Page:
Slipping around a slow-moving motorhome on a moderate grade in Oregon’s Coast Range took little more than moving into the passing lane and rolling into the throttle. The Ram 1500’s engine did the rest in short order.
Despite towing a 4,000-pound enclosed trailer, the pass was made without any drama.
No, it wasn’t a 5.7-liter Hemi under the hood of the black 2014 Crew Cab SLT 4×4 I was driving that made the pass so easy. It was a 3.0L V-6 EcoDiesel.
Power and fuel economy
What’s so surprising about the first few hours of driving Ram’s newest diesel offering is how much it makes the Ram 1500 feel as if a small-block V-8 resides under the hood: The throttle response is quick; the low- to mid-range torque pull strong; and there’s a hint of a throaty exhaust note.
Then you take a glance at the fuel mileage displayed on the dash readout and see a number that’s at least a third better than the Hemi would be delivering. I regularly saw 28-plus mpg on the highway and low 20s around the city.
Such is the beauty of the VM Motori diesel upgrade in the 2014 Ram 1500s.
The diesel option tags on an additional $4,000 to the SLT Big Horn’s $38,665 list price with the base 3.6L V-6, or $2,850 more than the 5.7L Hemi. The diesel package also requires the heavier-duty 8-speed automatic, which is another $500.
But the added coast of the diesel package is tempered by two big factors: 1) the V-6 diesel gets about 23-percent better fuel economy than the 5.7L (22mpg vs 17mpg combined, 27mpg vs 21mpg highway); and 2) the resale/trade-in value of a diesel traditionally brings several thousand dollars more than the gas V-8.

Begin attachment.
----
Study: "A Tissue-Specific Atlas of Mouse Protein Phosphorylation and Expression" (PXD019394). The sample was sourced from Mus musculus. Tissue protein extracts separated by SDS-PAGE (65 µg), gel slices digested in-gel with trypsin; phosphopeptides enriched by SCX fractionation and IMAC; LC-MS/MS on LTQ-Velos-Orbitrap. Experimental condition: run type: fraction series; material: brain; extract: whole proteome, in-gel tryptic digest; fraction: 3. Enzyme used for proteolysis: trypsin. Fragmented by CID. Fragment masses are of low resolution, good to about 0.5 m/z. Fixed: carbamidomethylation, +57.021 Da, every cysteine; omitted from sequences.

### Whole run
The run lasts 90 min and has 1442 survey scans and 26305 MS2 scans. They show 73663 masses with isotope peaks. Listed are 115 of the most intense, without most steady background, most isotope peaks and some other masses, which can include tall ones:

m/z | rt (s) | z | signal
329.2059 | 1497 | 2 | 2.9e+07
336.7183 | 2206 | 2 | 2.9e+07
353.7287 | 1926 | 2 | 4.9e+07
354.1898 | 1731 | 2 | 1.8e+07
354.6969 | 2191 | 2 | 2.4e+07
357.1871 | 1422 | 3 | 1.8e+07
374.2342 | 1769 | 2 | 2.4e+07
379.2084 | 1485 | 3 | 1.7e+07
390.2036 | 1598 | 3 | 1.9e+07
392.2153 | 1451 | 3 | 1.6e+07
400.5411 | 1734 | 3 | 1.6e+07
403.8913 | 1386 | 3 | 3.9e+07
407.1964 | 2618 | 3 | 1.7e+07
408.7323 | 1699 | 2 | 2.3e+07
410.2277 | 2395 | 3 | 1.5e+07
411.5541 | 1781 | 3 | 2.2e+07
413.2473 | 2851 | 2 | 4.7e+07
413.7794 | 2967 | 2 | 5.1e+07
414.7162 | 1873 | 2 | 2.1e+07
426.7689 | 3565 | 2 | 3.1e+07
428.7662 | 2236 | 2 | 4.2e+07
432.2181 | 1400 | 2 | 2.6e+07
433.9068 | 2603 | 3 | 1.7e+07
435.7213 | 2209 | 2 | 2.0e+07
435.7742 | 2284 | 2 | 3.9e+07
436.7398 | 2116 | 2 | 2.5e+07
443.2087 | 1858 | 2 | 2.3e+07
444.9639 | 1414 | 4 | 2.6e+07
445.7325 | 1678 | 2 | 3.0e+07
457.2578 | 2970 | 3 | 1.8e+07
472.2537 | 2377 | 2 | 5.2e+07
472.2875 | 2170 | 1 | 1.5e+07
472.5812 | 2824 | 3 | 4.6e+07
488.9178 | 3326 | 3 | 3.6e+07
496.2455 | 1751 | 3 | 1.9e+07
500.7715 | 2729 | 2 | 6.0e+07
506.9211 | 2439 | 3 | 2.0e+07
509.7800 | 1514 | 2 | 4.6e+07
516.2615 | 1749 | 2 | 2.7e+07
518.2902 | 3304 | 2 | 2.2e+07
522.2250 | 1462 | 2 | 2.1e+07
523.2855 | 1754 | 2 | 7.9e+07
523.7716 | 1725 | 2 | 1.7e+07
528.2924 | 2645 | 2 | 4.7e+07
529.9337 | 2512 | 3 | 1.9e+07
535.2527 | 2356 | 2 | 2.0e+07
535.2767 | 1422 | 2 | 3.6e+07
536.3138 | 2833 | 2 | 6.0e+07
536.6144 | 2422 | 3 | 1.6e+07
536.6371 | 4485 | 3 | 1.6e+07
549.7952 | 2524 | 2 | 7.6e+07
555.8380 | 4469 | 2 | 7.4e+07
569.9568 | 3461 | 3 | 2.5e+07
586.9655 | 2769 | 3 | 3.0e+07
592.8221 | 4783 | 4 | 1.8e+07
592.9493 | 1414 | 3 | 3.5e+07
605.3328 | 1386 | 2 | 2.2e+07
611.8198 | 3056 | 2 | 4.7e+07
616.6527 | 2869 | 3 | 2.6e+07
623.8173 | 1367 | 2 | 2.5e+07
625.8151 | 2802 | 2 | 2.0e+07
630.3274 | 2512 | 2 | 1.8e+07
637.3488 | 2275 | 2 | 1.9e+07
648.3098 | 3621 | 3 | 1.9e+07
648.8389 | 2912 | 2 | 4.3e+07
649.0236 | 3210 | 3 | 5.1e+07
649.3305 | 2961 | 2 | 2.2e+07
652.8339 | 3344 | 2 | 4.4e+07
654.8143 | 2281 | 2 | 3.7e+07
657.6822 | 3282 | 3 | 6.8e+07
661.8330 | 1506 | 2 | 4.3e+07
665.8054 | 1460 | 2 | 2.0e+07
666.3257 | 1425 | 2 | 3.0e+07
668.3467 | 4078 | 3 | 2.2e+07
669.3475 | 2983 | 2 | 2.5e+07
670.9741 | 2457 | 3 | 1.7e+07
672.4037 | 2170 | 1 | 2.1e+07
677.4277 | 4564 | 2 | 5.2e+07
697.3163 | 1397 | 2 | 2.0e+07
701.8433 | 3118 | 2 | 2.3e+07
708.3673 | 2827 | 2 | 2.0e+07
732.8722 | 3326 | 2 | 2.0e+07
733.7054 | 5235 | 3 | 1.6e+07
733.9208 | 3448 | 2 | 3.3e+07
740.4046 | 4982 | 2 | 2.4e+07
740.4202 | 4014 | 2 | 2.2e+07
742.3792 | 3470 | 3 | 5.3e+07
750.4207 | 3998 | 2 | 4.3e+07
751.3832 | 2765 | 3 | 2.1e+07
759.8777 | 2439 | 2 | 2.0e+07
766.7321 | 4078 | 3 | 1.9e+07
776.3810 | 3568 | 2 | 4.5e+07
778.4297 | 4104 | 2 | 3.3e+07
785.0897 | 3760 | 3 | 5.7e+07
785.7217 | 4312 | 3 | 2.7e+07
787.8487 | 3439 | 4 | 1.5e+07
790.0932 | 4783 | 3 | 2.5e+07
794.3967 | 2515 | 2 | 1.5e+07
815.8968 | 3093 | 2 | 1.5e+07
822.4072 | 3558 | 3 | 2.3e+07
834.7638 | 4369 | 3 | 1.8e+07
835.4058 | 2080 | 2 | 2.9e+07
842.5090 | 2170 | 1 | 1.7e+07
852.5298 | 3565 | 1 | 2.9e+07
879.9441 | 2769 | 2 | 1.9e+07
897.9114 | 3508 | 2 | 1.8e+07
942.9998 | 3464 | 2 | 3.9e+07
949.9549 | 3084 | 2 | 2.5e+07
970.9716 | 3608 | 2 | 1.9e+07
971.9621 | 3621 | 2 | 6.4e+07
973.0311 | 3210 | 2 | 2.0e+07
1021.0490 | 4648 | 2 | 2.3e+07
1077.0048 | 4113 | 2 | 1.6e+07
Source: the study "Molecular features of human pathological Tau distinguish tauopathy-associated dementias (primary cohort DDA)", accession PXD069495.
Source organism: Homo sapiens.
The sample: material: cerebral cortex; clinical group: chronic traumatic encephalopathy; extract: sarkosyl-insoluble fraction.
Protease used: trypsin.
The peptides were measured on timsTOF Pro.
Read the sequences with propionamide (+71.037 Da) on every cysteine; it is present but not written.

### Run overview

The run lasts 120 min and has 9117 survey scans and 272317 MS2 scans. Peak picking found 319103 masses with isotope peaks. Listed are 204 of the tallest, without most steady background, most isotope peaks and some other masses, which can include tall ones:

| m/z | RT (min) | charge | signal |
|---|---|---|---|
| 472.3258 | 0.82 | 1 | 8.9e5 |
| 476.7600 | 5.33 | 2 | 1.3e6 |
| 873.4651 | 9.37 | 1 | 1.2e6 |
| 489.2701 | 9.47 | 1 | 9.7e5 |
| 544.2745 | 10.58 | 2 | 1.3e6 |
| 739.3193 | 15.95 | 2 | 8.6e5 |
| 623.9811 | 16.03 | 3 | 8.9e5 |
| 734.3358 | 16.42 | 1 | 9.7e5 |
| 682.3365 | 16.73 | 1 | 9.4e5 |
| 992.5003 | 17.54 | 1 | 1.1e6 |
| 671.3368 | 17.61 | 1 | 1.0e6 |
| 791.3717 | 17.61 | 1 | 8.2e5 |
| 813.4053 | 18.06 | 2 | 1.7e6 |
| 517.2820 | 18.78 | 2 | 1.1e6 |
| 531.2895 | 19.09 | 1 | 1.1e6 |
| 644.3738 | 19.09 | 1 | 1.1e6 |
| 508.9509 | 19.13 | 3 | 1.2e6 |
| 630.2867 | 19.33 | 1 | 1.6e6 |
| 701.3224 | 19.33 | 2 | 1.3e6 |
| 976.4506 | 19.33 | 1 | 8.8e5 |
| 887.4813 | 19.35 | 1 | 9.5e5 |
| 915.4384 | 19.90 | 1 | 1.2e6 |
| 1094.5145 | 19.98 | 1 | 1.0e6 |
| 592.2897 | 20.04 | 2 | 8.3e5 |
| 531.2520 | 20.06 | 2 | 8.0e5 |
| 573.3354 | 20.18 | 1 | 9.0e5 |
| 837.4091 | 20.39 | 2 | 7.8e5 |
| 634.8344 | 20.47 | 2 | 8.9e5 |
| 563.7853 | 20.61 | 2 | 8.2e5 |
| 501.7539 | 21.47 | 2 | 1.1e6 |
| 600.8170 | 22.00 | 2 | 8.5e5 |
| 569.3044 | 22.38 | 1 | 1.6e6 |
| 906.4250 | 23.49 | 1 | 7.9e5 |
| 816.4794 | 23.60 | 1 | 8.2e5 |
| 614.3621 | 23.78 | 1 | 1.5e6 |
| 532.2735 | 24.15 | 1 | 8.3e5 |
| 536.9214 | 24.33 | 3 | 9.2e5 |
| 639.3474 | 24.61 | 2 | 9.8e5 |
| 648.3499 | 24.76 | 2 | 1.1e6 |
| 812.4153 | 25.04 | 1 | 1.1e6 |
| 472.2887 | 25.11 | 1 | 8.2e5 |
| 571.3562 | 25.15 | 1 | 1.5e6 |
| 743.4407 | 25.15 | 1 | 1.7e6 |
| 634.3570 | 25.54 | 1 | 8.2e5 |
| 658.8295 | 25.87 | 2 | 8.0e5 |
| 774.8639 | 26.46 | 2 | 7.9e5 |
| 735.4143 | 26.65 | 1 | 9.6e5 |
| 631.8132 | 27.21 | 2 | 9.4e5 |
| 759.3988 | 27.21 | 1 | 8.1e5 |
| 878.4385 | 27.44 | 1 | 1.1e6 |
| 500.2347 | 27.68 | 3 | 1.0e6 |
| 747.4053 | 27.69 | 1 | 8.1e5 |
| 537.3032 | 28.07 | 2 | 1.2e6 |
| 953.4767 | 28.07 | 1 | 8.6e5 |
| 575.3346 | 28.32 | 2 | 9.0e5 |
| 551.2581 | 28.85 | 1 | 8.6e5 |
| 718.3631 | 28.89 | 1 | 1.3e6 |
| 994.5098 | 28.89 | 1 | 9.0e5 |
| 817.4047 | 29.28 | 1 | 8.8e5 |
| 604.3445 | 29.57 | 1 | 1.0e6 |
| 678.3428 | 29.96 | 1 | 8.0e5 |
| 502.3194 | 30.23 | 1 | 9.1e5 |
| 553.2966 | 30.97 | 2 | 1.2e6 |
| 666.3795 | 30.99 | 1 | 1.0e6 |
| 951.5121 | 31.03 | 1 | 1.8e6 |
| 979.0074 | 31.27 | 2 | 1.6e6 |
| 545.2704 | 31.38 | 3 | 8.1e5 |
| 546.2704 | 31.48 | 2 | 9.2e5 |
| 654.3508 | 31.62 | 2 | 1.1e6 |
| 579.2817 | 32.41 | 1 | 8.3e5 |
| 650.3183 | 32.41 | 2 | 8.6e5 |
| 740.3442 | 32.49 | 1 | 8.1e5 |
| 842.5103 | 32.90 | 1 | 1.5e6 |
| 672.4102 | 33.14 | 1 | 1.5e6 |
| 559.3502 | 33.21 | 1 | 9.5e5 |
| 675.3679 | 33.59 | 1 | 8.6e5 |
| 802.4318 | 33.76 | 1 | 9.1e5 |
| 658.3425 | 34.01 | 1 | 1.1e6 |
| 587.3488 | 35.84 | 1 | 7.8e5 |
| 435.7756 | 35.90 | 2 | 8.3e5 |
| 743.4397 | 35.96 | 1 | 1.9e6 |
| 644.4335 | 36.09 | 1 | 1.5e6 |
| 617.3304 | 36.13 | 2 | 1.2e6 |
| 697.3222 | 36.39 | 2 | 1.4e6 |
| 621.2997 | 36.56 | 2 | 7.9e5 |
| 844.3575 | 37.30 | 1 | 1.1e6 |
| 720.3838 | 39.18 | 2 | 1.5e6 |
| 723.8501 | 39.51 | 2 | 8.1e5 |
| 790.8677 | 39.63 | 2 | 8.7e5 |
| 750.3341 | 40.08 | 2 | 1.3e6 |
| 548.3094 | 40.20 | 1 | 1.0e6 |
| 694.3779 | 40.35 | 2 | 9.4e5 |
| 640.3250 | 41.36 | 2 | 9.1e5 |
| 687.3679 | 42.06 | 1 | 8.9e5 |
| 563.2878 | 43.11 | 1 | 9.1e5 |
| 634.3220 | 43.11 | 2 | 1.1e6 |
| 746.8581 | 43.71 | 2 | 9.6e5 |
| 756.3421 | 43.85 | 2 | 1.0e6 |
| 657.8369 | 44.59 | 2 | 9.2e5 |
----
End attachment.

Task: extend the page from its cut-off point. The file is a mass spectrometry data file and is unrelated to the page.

Better fuel economy and higher resale value means a faster ROI.
Even without the trade-in/resale factored, cutting annual fuel costs should bring the break-even point between the Hemi and EcoDiesel to less than 100,000 miles at current fuel prices.
Driving the EcoDiesel Crew Cab is really no different than that of any other Ram 1500. The interior is comfortable, the visibility good, and overall ergonomics well thought out.
From the inside the clatter of the diesel is barely noticeable. From the outside it’s more obvious, but not overly loud. The quietness of the diesel engine made it easy to forget I was driving something new.
It did, however, take me a few days to get used to not having a shift lever on the column or center console. Designers, taking advantage of electronic shifting, did away with a conventional shift lever and replaced it with a shift dial. Reaching for that big knob on the left edge of the centerstack and rotating it so shift felt very odd at first.
Then the more I used it, the better I liked the idea of the dial-a-shift: It’s more convenient than a column shift lever and faster than a console-mounted shifter. Cute.
Switching between 2WD and the various 4WD modes still requires pushing one of the buttons located directly below the shift knob. I had to use four-wheel drive once when I ventured out onto fist-sized river rock at an access point to the McKenzie River. The thick layer of loose, rolling stones made traction dicey-and me thankful one of the options on the test truck was Ram’s 3.55 anti-spin rear diff. I highly recommend the $325 upgrade.
Another nice feature of the Crew Cab is the way Ram designed the level rear load floor. When you fold the rear seats up, the seat base has plastic panels on top that look like a folded–up box. The panels can be lifted up and the “base” folded up and forward to create a level load floor the length and width of the rear seating area.
Clever, these Ram engineers. Such cleverness and forward-thinking that has given me a great appreciation for the 2014 EcoDiesel Ram 1500.
I knew the 3.0L V-6 diesel would be a good mpg performer in Ram’s new ½-ton. I just didn’t think it’d be as good over all as it turned out to be.